Nicholas Kristof–Crony Capitalism Comes Home

I’m as passionate a believer in capitalism as anyone. My Krzysztofowicz cousins (who didn’t shorten the family name) lived in Poland, and their experience with Communism taught me that the way to raise living standards is capitalism.

But, in recent years, some financiers have chosen to live in a government-backed featherbed. Their platform seems to be socialism for tycoons and capitalism for the rest of us. They’re not evil at all. But when the system allows you more than your fair share, it’s human to grab. That’s what explains featherbedding by both unions and tycoons, and both are impediments to a well-functioning market economy.

Read it all.


Posted in * Culture-Watch, * Economics, Politics, Corporations/Corporate Life, Economy, Ethics / Moral Theology, Law & Legal Issues, Politics in General, Stock Market, The Banking System/Sector, Theology

3 comments on “Nicholas Kristof–Crony Capitalism Comes Home

  1. drummie says:

    This article mentions one thing that it seems no one else has the guts to mention, UNIONS. I live in a right to work state and union membership can not be a requirement for getting or keeping a job. I might not have made as much during my life as someone with a union job might have made, but life is not bad. What I wonder is what have unions done lately to help the American worker? It seems that most jobs that have gone overseas such as steel, automotive and other manufacturing have been in areas where unions can be compulsory. It seems that unions have priced the American worker out of their jobs while making the union bosses rich. If this is not the case, why is the “rust belt” even there? I know that unions are a touchy subject for many, and the unions have done great things for workers in the past, but what have they really done lately to make the worker whose job moved overseas better off? The job left because the companies can not afford to keep paying the union wages and more particularly the benefits and still make a profit on their investments. Besides that, why should anyone be required to “payoff” the union bosses to get or keep their job? Isn’t that what union dues are, a payoff? In what is considered a free country, why the payoffs? Additionally, why is it that so many times unions have been involved with corrupt politicians and organized crime? I’m just curious.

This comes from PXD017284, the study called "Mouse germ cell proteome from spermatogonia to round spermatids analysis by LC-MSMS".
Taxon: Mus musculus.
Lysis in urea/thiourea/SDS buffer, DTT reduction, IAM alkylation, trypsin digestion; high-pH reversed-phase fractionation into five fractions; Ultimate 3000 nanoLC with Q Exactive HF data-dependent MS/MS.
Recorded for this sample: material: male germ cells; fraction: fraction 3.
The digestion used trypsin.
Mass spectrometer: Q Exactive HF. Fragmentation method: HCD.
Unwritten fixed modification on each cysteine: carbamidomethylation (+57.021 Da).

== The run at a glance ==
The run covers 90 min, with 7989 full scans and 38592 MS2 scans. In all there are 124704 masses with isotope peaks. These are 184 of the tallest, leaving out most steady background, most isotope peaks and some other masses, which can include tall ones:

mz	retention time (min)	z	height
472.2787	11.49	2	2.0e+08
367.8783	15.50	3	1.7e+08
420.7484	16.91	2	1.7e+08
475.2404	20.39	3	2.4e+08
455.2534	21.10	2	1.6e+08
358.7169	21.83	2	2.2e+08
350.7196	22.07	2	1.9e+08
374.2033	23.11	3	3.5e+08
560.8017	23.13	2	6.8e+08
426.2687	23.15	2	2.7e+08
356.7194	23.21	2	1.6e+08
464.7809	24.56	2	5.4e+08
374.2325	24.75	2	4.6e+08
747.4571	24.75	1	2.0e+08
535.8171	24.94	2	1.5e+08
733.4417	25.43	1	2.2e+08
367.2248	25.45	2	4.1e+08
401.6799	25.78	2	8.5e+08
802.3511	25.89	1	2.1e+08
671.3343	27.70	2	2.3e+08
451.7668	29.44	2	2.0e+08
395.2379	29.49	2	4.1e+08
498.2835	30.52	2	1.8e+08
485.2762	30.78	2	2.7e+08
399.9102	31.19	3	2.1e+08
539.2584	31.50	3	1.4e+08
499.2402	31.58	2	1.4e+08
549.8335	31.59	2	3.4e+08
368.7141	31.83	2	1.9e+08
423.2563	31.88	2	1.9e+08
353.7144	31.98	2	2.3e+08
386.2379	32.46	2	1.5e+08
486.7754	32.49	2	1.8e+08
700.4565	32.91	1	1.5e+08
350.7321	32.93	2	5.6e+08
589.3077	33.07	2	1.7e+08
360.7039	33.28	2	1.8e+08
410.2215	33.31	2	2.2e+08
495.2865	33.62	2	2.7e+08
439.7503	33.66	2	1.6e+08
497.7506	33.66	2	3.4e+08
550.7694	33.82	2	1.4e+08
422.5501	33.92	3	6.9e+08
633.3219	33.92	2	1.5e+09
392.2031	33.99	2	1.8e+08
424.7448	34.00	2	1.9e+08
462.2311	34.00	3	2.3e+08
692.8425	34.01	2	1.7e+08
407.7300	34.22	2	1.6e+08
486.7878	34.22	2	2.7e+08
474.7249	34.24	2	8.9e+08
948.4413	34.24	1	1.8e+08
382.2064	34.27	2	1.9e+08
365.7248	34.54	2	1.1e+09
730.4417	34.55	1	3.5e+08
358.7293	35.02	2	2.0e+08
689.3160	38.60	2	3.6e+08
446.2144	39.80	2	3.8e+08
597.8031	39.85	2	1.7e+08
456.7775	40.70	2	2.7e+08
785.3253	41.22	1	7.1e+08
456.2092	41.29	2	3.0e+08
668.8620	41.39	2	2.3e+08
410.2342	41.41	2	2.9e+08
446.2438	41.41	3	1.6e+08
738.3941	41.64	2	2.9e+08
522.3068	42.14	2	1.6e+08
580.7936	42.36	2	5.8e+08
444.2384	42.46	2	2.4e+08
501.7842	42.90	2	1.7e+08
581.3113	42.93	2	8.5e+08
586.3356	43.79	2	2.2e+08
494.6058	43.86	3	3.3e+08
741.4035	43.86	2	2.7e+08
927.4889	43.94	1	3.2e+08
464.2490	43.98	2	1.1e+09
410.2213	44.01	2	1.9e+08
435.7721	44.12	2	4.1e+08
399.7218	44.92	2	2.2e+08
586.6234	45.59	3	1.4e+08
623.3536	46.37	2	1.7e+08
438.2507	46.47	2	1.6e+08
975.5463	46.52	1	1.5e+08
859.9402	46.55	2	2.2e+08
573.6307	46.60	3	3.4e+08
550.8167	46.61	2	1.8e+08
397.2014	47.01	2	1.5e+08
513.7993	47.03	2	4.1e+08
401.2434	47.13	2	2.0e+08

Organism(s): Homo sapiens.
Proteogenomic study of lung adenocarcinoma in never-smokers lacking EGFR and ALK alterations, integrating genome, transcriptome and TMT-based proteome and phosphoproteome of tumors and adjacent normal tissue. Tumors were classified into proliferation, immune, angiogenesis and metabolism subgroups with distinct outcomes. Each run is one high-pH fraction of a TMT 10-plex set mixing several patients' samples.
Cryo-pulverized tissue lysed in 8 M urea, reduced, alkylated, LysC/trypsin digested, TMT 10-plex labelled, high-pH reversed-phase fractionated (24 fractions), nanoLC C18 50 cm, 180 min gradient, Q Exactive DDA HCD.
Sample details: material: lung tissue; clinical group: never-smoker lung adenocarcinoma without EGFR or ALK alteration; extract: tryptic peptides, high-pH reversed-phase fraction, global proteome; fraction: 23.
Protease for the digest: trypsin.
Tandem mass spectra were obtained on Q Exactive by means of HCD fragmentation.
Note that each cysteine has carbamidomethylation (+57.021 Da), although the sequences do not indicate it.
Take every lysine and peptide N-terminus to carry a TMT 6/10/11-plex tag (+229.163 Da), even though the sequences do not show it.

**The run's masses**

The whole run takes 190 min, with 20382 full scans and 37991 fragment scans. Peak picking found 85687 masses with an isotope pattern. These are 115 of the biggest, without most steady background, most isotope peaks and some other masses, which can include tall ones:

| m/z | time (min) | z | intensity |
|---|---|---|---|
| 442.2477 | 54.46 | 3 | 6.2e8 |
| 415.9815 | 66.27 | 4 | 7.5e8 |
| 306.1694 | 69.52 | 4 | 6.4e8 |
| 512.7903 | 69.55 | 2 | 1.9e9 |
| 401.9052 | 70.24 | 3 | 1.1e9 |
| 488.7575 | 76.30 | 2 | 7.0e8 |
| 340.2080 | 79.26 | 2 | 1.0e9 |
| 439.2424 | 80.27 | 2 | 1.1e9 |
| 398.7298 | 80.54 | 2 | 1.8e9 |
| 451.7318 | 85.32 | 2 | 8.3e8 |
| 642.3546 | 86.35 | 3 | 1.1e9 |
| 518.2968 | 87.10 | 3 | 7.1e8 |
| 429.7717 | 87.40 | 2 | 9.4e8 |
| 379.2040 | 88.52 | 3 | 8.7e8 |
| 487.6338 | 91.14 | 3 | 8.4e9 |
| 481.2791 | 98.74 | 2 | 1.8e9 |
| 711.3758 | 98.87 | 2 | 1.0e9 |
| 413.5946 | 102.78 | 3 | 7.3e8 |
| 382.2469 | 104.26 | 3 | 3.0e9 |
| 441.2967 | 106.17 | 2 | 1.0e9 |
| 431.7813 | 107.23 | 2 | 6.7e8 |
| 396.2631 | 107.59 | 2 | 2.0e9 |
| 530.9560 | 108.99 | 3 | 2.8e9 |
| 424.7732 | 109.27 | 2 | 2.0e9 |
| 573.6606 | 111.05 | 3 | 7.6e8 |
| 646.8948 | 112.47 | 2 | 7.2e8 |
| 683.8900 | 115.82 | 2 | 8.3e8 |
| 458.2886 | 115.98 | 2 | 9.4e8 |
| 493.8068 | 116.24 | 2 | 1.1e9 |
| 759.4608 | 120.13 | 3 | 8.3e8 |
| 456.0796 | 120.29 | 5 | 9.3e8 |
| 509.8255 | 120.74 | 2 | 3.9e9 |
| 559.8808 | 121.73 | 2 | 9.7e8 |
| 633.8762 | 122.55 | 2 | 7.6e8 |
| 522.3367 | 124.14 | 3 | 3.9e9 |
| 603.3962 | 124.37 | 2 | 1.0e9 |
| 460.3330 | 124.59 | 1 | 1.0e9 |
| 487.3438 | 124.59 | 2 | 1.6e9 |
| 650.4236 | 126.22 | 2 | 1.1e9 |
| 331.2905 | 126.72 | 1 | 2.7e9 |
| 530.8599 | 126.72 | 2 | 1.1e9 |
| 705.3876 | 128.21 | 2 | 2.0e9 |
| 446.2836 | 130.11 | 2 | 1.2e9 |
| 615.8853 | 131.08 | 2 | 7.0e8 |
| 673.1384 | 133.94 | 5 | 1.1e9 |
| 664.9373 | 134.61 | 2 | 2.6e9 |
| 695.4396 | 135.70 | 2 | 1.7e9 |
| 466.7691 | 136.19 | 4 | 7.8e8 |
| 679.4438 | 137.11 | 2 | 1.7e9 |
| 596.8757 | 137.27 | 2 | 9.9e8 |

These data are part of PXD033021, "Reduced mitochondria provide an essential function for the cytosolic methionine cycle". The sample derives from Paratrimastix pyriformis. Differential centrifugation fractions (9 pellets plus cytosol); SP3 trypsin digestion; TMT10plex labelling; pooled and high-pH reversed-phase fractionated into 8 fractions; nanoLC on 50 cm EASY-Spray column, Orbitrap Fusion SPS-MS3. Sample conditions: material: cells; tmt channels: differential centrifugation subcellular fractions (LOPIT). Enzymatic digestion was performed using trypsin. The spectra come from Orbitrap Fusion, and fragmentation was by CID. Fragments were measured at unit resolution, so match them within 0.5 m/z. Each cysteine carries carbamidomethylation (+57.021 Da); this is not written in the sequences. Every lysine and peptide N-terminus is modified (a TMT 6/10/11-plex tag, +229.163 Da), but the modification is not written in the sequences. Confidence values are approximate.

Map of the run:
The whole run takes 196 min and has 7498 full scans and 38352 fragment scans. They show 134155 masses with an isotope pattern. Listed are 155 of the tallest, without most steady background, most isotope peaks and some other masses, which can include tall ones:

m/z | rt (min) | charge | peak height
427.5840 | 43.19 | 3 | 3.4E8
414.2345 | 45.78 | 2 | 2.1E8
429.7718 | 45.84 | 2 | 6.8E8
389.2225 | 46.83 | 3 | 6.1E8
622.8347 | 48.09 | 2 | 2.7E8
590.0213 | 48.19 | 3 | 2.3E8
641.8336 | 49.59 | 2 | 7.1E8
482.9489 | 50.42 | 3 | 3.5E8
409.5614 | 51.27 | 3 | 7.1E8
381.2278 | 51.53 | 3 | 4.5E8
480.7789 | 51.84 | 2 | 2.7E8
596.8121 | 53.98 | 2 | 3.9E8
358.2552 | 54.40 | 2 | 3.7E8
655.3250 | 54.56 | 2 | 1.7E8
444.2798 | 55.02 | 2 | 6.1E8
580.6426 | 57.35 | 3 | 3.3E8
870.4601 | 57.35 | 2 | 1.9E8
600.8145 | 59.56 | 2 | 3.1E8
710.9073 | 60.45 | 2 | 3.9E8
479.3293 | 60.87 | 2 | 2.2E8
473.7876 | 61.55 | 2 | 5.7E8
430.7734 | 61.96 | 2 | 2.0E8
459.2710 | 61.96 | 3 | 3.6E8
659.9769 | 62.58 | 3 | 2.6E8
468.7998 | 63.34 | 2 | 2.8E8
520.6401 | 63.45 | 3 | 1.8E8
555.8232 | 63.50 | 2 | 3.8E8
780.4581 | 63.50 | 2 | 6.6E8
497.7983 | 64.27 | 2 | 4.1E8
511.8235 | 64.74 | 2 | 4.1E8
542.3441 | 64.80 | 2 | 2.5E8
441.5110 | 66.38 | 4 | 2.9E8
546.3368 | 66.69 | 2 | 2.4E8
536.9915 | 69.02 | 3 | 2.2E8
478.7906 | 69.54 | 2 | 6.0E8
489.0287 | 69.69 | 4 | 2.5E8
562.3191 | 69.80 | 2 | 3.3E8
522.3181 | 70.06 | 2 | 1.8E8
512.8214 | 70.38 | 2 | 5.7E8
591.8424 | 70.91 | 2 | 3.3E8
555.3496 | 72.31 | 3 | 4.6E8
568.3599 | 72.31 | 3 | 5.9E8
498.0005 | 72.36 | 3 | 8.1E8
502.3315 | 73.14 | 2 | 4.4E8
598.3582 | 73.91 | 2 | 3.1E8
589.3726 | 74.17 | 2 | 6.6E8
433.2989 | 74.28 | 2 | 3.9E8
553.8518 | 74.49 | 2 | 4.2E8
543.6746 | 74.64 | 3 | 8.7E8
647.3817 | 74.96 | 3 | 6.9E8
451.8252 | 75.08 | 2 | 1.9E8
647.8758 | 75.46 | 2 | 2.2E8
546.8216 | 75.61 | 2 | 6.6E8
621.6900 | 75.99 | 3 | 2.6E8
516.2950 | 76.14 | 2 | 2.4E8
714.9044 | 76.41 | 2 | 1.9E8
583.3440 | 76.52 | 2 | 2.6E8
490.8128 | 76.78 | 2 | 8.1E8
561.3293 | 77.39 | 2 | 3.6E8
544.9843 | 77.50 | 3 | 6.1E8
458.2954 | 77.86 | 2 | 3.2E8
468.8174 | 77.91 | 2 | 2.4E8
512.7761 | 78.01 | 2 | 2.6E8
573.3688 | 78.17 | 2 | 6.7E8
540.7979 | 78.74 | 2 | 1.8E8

2. IchabodKunkleberry says:


    You’re absolutely right. The jobs have been outsourced to
    places far away. Public sector workers have been organized
    by AFSCME (a union), and teachers have their unions. Here in
    Illinois, those groups are protesting because the governor has
    quashed some of their pay raises – this at a time when us
    non-unionized workers are happy just to have a job and
    don’t generally think about pay raises. Too bad we can’t
    outsource the teachers and the state, federal, county, and
    local public sector workers.

    Not only do they get pay raises when the rest of us can’t,
    many of the public sector workers have platinum-plated
    retirement pay and benefits. This is fundamentally wrong.

  3. Dan Crawford says:

    It may be fundamentally wrong for working stiffs, but for the politicians and the oligarchs they serve, it seems to be oh so fundamentally right. As for the joys of outsourcing so corporate and Wall Street magnates can spend their days counting their cash, I am reminded of how contemptuously corporate america treats those whose sweat and labor built the greatest economy in the world every time I have to speak with some “customer service” person in Mombai Central. And every time I look at the money deducted from my income to pay the bailouts and bonuses of the executives who have screwed the public every chance they could in the past 30 years. And then I remember if my father hadn’t been in a union and been able to bring home a living wage and provide with difficulty a home and education for his children, we would not have been able to experience what once made America great. Ah, but why argue with facts? (By the way, how come Ich doesn’t include cop and firefighter unions among his villains? Just asking.)